College students are increasingly part of a digital world, and moving some of the traditional course requirements into an online environment can be a benefit to your class. One of the options for a digital adaptation of a traditional project is the online presentation. Additional guidelines are necessary when considering how to take a traditional presentation from the in-person to the digital sphere. To add this type of project to your teaching strategies, consider the following tips.

Challenges to online presentations

According to Ryan Watkins and Michael Corry in E-Learning Companion: A Student’s Guide to Online Success, fourth edition, “online presentations are likely the adaptation most different from the traditional classroom activity. As a result, the use of online presentation is routinely limited and infrequent, often because the instructor is unfamiliar with strategies for making online presentations a successful teaching tool” (Watkins, 185).

The online presentation has some of the same goals as an oral or poster presentation: communicating ideas clearly and concisely so that the audience can easily take away new information. But while goals are similar, the audience is very different. Online presentations are typically not given live, but recorded in advance, so there is no chance for the presenter to interact with their audience in real time. Also, an online audience is likely to have a shorter attention span, according to Dave Palmer, instructional media agent from the University of Florida in his “Online Presentation Guidelines.

If you are one of the professors that Watkins and Corry discuss as being unfamiliar with online presentations, one way to become more familiar is to design and record some online presentations yourself, and use those as samples for your class. Tami Strang offered tips for instructors in “Five Guidelines for Effective Online Presentations” at Engaging Minds. If you are already well familiar with designing your own, keep that experience in mind while putting your guidelines into your syllabus.

Guidelines for online presentations

Elements of online presentation guidelines you can offer to your college students include:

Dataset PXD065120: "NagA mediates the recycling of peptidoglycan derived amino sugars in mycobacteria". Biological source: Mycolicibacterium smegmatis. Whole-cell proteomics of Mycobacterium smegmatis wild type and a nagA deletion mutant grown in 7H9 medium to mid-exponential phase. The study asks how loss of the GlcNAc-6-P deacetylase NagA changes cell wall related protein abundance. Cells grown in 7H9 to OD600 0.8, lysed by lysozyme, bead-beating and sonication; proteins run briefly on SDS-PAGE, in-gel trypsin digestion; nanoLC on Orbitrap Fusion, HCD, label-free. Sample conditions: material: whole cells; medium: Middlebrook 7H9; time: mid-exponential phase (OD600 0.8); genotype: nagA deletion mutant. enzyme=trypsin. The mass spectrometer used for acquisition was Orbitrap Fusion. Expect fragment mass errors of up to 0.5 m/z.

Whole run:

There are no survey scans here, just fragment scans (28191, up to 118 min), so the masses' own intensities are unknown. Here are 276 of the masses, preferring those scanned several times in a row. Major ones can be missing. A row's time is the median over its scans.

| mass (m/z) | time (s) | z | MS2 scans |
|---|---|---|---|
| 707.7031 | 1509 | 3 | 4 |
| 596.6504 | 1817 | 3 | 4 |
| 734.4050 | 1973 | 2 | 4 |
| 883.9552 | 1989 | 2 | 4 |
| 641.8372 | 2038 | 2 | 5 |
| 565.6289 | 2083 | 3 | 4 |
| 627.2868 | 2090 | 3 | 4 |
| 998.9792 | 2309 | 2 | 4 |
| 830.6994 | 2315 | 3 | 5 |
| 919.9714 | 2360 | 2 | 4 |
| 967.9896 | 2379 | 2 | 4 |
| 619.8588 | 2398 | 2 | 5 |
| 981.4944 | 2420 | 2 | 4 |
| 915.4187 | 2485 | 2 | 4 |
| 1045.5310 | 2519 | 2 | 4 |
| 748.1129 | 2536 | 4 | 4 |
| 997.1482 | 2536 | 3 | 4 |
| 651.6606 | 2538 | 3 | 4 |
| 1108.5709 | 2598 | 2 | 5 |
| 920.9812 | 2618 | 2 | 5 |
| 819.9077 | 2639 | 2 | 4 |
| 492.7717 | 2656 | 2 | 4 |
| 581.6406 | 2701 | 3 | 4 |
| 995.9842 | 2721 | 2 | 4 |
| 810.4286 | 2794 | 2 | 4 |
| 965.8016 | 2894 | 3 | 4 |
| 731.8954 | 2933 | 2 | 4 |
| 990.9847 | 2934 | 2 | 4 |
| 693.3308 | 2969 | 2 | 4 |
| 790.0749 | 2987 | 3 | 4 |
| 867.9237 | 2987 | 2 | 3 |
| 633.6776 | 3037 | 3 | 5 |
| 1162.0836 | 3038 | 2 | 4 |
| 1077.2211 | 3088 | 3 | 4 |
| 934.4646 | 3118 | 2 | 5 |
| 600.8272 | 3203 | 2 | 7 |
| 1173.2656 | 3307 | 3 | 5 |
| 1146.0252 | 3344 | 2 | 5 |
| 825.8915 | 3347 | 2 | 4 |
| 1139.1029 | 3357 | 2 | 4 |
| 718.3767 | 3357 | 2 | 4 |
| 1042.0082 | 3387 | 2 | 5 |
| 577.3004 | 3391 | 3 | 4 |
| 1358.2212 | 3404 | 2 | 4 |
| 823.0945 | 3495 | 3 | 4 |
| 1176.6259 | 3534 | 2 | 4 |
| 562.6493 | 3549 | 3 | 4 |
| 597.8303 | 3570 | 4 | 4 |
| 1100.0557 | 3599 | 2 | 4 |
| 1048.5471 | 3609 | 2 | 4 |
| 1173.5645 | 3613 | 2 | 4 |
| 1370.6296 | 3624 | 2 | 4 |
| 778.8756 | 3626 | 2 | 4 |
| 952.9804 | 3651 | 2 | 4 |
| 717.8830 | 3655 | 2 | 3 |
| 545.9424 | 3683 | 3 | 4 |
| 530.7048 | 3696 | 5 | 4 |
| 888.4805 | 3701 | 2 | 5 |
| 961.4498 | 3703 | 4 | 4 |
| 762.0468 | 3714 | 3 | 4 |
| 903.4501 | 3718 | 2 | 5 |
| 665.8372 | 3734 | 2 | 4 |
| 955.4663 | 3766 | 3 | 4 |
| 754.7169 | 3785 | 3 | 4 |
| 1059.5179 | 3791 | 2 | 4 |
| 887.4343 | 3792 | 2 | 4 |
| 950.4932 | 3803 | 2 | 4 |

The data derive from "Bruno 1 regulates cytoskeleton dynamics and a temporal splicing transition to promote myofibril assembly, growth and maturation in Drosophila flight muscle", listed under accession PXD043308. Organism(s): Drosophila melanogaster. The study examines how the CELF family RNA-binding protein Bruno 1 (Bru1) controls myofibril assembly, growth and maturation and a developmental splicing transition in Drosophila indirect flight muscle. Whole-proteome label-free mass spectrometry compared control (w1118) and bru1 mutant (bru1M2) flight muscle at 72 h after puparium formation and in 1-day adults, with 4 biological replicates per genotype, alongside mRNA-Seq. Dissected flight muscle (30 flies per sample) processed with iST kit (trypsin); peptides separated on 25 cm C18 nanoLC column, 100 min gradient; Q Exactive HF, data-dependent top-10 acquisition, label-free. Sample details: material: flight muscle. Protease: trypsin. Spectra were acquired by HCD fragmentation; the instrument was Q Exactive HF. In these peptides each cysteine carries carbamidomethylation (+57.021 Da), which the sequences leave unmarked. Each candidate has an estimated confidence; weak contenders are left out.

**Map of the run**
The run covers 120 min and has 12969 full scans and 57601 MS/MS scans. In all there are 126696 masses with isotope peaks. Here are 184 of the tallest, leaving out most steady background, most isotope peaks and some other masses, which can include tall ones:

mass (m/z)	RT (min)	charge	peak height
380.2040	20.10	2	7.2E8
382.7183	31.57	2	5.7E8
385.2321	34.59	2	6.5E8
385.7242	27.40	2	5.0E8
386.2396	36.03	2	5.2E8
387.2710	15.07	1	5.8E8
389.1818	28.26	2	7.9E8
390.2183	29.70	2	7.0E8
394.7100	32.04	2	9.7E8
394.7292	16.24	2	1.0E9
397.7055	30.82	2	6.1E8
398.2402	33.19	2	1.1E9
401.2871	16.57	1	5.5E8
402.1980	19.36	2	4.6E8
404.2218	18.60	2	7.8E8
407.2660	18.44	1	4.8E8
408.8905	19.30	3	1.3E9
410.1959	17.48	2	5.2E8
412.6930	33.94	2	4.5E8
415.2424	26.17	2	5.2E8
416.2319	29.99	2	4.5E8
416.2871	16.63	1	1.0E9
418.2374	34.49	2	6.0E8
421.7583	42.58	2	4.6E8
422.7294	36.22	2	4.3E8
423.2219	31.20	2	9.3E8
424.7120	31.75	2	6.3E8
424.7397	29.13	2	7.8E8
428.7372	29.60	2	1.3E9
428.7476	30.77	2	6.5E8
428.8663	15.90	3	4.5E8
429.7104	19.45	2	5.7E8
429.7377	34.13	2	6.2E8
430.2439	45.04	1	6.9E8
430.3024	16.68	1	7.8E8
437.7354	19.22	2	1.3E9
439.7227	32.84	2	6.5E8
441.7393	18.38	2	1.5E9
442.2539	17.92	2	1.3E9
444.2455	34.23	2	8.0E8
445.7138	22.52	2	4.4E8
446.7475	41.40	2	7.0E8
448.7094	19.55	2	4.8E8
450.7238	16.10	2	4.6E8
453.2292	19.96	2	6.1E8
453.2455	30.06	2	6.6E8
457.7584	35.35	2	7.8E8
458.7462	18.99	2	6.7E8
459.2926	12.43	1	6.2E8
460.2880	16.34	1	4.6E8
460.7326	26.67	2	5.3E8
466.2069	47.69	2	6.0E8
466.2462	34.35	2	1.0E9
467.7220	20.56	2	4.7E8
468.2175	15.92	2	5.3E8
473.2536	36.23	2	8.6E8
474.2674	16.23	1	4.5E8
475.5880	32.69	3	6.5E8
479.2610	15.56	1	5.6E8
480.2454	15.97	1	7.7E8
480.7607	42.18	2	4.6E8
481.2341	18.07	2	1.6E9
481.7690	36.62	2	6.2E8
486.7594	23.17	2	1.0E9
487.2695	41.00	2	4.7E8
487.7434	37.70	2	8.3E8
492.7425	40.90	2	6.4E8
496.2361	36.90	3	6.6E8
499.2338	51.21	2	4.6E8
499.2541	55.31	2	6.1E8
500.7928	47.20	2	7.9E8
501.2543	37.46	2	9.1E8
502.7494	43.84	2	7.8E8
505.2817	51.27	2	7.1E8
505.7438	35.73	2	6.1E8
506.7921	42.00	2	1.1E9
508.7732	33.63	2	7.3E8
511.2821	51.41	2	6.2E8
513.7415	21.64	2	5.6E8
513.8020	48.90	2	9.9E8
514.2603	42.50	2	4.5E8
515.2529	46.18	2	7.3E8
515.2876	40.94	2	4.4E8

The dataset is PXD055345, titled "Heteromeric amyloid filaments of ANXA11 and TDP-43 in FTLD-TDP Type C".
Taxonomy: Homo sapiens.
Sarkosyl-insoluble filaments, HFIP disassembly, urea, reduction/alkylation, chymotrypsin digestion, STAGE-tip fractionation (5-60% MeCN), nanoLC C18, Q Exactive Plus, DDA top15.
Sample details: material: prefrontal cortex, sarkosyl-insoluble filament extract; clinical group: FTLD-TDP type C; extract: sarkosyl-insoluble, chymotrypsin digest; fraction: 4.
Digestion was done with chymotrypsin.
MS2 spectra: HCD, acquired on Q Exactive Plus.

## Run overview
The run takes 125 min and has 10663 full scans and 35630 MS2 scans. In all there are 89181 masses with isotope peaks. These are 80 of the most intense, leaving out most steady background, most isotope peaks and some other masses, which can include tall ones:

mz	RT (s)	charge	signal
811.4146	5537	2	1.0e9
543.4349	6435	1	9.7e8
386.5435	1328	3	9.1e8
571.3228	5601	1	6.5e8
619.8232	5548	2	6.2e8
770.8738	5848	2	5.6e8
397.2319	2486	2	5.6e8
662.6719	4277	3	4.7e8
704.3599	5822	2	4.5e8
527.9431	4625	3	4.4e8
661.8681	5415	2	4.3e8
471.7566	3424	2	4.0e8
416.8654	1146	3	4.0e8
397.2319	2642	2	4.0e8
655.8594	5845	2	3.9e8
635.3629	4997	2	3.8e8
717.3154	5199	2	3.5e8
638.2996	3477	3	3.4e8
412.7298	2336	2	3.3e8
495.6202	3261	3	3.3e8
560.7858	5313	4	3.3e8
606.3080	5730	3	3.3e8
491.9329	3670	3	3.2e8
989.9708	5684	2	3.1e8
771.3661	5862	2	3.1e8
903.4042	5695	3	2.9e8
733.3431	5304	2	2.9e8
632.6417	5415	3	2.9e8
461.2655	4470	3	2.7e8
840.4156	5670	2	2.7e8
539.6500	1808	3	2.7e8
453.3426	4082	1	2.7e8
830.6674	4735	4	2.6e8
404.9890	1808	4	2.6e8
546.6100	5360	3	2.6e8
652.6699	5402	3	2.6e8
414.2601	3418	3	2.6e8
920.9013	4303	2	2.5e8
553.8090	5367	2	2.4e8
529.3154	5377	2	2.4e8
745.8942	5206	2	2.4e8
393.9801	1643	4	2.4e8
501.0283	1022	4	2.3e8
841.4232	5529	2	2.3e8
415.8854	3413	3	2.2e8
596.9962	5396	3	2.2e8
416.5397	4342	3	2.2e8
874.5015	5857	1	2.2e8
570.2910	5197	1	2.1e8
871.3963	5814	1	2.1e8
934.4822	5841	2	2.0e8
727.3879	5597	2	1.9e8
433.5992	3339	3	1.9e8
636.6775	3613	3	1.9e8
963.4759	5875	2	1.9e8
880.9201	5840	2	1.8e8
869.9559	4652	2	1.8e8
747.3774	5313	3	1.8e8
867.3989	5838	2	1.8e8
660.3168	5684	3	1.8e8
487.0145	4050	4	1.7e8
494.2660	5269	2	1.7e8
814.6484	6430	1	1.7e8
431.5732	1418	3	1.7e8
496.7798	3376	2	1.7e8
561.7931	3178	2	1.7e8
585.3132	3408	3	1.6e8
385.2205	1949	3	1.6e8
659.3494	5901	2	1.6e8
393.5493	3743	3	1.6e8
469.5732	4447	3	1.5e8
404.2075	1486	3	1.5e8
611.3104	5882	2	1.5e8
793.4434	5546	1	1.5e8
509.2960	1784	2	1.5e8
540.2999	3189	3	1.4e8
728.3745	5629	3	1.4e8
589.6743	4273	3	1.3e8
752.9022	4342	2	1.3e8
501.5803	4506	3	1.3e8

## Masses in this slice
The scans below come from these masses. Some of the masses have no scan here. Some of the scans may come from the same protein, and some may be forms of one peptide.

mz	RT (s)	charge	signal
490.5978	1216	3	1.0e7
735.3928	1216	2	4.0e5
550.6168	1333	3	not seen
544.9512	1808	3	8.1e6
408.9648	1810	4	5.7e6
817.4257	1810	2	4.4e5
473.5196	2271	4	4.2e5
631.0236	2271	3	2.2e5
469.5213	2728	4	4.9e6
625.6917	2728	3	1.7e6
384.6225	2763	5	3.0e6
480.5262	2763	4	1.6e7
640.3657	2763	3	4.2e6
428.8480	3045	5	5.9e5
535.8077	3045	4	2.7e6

• Give clear requirements on software, format, and length. Will students use PowerPoint and audio elements? Will there be a video component?
  • Describe the delivery requirements. In what format will the online presentation be distributed to the class? Will they submit it via iTunes University in mp4/Quicktime format, post it to YouTube, or upload it to a class website?
  • If the students will be using PowerPoint, offer them tips on the number of slides, the amount of text and graphics per slide, and citation guidelines. The APA has specific PowerPoint guidelines that might be useful to include.
  • If presentations are primarily video, ask students to limit their presentations in time. Palmer recommended creating an overview video no longer than four minutes, and, for presentations longer than ten minutes, multiple segments of video that are shorter than ten minutes each.
  • Have students determine learning objectives. According to the “Best Practices for Creating Online Presentations” guidelines offered on the Institute of Electrical and Electronics Engineers website, “A learning objective is a clear, concise description of what the learner will be able to do at the end of the course” or presentation. College students should form their learning objectives in active language.

What teaching strategies have you used when assigning online presentations? Share your ideas below!

Reference: Watkins, Ryan and Michael Corry. 2014. E-Learning Companion: A Student’s Guide to Online Success, 4th ed. Boston, MA: Wadsworth.